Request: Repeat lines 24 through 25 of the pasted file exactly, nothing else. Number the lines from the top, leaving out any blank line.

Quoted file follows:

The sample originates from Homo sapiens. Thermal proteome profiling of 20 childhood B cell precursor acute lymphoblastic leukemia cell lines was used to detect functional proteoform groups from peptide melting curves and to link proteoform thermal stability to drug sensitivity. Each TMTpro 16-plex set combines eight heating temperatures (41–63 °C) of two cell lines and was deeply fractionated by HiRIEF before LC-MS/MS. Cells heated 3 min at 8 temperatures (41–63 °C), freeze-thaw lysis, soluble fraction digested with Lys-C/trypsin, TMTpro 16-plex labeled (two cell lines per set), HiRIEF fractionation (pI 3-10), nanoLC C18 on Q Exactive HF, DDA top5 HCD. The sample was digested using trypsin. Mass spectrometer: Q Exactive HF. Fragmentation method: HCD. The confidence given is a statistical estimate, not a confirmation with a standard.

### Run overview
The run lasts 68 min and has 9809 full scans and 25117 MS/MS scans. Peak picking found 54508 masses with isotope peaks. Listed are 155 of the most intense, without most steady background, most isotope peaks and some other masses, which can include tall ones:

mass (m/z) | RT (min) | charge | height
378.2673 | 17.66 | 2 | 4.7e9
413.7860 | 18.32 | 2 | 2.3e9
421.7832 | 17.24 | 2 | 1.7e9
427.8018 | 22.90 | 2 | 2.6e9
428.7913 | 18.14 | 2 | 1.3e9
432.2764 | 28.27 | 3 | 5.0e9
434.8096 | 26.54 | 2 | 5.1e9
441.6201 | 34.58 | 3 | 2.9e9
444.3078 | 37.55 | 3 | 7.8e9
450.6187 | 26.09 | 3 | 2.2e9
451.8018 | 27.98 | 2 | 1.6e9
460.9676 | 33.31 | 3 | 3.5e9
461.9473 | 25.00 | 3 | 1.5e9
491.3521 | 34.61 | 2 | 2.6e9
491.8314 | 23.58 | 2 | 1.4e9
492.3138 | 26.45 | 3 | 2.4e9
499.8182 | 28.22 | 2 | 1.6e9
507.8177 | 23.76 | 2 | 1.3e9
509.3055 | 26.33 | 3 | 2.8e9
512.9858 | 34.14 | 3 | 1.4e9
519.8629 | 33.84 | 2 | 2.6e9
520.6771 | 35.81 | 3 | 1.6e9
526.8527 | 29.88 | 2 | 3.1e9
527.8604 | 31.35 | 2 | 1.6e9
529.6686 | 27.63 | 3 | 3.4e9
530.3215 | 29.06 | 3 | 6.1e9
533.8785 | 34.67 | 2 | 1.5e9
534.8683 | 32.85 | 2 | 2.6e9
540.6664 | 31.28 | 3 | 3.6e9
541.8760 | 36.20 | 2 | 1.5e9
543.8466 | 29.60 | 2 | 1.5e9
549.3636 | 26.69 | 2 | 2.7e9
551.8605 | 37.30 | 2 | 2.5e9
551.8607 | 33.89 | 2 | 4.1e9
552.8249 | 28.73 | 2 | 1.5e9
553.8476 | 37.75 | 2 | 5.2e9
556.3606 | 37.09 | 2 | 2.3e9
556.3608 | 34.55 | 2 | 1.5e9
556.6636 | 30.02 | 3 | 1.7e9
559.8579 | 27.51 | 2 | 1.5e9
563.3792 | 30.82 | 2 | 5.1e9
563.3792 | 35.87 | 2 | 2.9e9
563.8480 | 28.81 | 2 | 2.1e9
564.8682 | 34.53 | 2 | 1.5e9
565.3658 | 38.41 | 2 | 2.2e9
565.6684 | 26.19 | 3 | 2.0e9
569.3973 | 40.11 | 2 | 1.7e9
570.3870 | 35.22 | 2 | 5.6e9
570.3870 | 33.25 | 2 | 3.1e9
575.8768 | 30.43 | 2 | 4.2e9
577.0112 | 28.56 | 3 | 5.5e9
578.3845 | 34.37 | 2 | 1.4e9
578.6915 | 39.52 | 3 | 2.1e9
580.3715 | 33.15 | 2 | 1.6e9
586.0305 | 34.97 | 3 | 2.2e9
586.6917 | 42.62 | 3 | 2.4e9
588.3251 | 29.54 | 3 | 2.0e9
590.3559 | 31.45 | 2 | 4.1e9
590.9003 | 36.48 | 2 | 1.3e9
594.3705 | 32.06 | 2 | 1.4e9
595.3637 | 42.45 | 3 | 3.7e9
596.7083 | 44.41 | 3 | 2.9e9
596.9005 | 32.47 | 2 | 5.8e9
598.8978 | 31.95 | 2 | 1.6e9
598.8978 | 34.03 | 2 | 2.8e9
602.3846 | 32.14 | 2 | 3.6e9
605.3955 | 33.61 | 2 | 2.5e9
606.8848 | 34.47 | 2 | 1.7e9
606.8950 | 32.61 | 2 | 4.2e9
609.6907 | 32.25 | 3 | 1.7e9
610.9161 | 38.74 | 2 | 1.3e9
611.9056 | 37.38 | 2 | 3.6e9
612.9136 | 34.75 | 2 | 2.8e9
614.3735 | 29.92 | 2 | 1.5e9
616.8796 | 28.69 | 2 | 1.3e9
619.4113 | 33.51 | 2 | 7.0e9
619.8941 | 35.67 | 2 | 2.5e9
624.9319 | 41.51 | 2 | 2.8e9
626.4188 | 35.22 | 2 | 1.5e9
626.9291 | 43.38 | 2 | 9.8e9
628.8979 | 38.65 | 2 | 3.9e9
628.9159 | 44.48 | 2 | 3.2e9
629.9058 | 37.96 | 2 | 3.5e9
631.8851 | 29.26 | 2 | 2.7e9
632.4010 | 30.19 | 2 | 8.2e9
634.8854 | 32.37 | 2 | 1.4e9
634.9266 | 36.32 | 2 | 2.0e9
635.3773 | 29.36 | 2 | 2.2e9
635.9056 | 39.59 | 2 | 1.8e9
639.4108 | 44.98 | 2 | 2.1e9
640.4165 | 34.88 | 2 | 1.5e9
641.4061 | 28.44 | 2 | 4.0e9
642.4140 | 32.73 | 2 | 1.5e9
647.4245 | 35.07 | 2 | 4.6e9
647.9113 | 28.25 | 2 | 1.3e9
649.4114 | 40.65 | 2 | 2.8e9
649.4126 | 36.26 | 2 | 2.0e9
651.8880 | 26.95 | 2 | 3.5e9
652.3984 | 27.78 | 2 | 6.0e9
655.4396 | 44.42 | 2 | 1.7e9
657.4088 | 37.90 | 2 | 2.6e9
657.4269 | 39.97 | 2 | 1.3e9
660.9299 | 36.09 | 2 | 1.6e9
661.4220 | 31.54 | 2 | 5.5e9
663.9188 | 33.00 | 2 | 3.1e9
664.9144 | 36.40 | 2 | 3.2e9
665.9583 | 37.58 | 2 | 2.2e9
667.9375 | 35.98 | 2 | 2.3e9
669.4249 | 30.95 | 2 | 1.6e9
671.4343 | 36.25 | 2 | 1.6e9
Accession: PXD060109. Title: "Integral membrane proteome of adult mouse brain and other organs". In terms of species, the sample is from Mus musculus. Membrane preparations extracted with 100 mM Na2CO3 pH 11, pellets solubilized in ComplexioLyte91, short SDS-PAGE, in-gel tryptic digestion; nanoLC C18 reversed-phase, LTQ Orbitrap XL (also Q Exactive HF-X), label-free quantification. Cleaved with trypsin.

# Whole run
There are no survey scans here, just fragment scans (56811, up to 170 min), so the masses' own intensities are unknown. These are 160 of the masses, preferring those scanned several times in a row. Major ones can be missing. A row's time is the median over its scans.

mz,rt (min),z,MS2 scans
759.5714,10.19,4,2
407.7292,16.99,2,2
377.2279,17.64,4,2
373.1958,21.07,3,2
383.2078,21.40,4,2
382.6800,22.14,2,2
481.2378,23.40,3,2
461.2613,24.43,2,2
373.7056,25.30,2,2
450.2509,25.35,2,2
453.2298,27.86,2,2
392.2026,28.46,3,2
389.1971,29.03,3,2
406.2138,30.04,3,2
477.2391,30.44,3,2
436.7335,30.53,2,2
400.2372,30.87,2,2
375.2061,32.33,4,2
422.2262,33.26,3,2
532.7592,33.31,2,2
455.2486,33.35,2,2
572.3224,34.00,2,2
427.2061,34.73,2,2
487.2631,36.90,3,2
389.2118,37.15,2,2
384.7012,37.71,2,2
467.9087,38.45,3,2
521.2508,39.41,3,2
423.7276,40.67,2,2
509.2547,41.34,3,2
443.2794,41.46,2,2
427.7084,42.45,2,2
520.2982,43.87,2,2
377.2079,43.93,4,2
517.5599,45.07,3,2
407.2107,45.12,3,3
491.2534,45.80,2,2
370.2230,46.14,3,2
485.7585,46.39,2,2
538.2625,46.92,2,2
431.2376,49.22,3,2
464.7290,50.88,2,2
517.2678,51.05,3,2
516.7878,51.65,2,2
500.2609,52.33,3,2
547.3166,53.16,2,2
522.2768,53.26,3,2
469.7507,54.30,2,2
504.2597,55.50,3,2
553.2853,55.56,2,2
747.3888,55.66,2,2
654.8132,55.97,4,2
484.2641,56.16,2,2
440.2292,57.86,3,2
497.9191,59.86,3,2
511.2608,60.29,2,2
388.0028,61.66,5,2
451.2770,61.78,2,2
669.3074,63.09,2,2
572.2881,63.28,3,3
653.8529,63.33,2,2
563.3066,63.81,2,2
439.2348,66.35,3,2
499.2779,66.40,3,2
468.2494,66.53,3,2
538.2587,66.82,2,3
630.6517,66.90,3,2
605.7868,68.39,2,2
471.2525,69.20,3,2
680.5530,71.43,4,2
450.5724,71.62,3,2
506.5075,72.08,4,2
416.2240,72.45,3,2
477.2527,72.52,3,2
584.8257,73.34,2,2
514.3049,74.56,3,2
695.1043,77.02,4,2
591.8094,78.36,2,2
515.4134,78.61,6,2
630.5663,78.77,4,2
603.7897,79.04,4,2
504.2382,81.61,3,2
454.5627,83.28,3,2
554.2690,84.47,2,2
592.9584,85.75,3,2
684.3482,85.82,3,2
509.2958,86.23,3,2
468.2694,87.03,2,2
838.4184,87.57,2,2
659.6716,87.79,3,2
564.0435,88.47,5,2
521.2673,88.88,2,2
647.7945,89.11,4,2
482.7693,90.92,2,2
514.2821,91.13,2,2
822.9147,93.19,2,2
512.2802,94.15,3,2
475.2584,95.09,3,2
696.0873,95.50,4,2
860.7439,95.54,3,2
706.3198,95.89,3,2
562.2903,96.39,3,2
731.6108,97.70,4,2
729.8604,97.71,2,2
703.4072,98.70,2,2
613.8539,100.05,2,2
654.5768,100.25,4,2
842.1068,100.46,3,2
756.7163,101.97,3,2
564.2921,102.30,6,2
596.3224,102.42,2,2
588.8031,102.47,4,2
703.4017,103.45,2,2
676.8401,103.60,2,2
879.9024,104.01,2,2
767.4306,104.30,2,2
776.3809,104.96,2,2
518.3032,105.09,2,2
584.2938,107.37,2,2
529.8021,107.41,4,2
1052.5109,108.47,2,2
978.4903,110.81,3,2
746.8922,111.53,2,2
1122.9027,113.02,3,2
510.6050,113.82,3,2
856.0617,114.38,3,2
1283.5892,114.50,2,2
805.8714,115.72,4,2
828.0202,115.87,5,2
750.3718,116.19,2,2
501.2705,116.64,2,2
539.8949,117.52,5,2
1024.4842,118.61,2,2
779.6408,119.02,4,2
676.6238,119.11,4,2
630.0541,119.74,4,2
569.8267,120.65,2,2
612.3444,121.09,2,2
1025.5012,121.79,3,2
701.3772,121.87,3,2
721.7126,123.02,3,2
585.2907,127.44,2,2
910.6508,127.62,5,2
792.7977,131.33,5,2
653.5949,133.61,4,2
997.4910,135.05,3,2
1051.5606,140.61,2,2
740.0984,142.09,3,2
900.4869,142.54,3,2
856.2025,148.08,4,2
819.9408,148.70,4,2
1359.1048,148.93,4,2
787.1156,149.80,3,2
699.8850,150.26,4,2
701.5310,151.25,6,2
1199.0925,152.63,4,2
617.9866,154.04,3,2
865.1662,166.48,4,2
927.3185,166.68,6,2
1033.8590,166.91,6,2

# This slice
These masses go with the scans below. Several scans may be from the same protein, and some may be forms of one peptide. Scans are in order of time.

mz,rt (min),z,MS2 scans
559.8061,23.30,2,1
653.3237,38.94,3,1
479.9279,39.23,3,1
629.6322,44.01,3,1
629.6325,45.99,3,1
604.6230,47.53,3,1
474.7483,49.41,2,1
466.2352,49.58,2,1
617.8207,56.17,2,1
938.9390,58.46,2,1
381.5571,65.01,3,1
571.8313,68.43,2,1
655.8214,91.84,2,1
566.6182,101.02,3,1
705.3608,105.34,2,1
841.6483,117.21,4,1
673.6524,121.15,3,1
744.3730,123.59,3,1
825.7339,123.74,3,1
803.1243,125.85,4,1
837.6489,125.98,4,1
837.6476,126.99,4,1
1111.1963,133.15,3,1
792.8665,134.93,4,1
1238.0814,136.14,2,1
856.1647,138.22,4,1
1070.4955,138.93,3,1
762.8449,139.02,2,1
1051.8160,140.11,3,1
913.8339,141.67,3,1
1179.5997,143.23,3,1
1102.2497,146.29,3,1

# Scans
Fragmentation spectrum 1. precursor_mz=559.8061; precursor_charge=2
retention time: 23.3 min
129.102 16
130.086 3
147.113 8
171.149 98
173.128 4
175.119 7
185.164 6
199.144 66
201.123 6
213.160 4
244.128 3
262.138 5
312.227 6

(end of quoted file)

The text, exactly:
512.9858 | 34.14 | 3 | 1.4e9
519.8629 | 33.84 | 2 | 2.6e9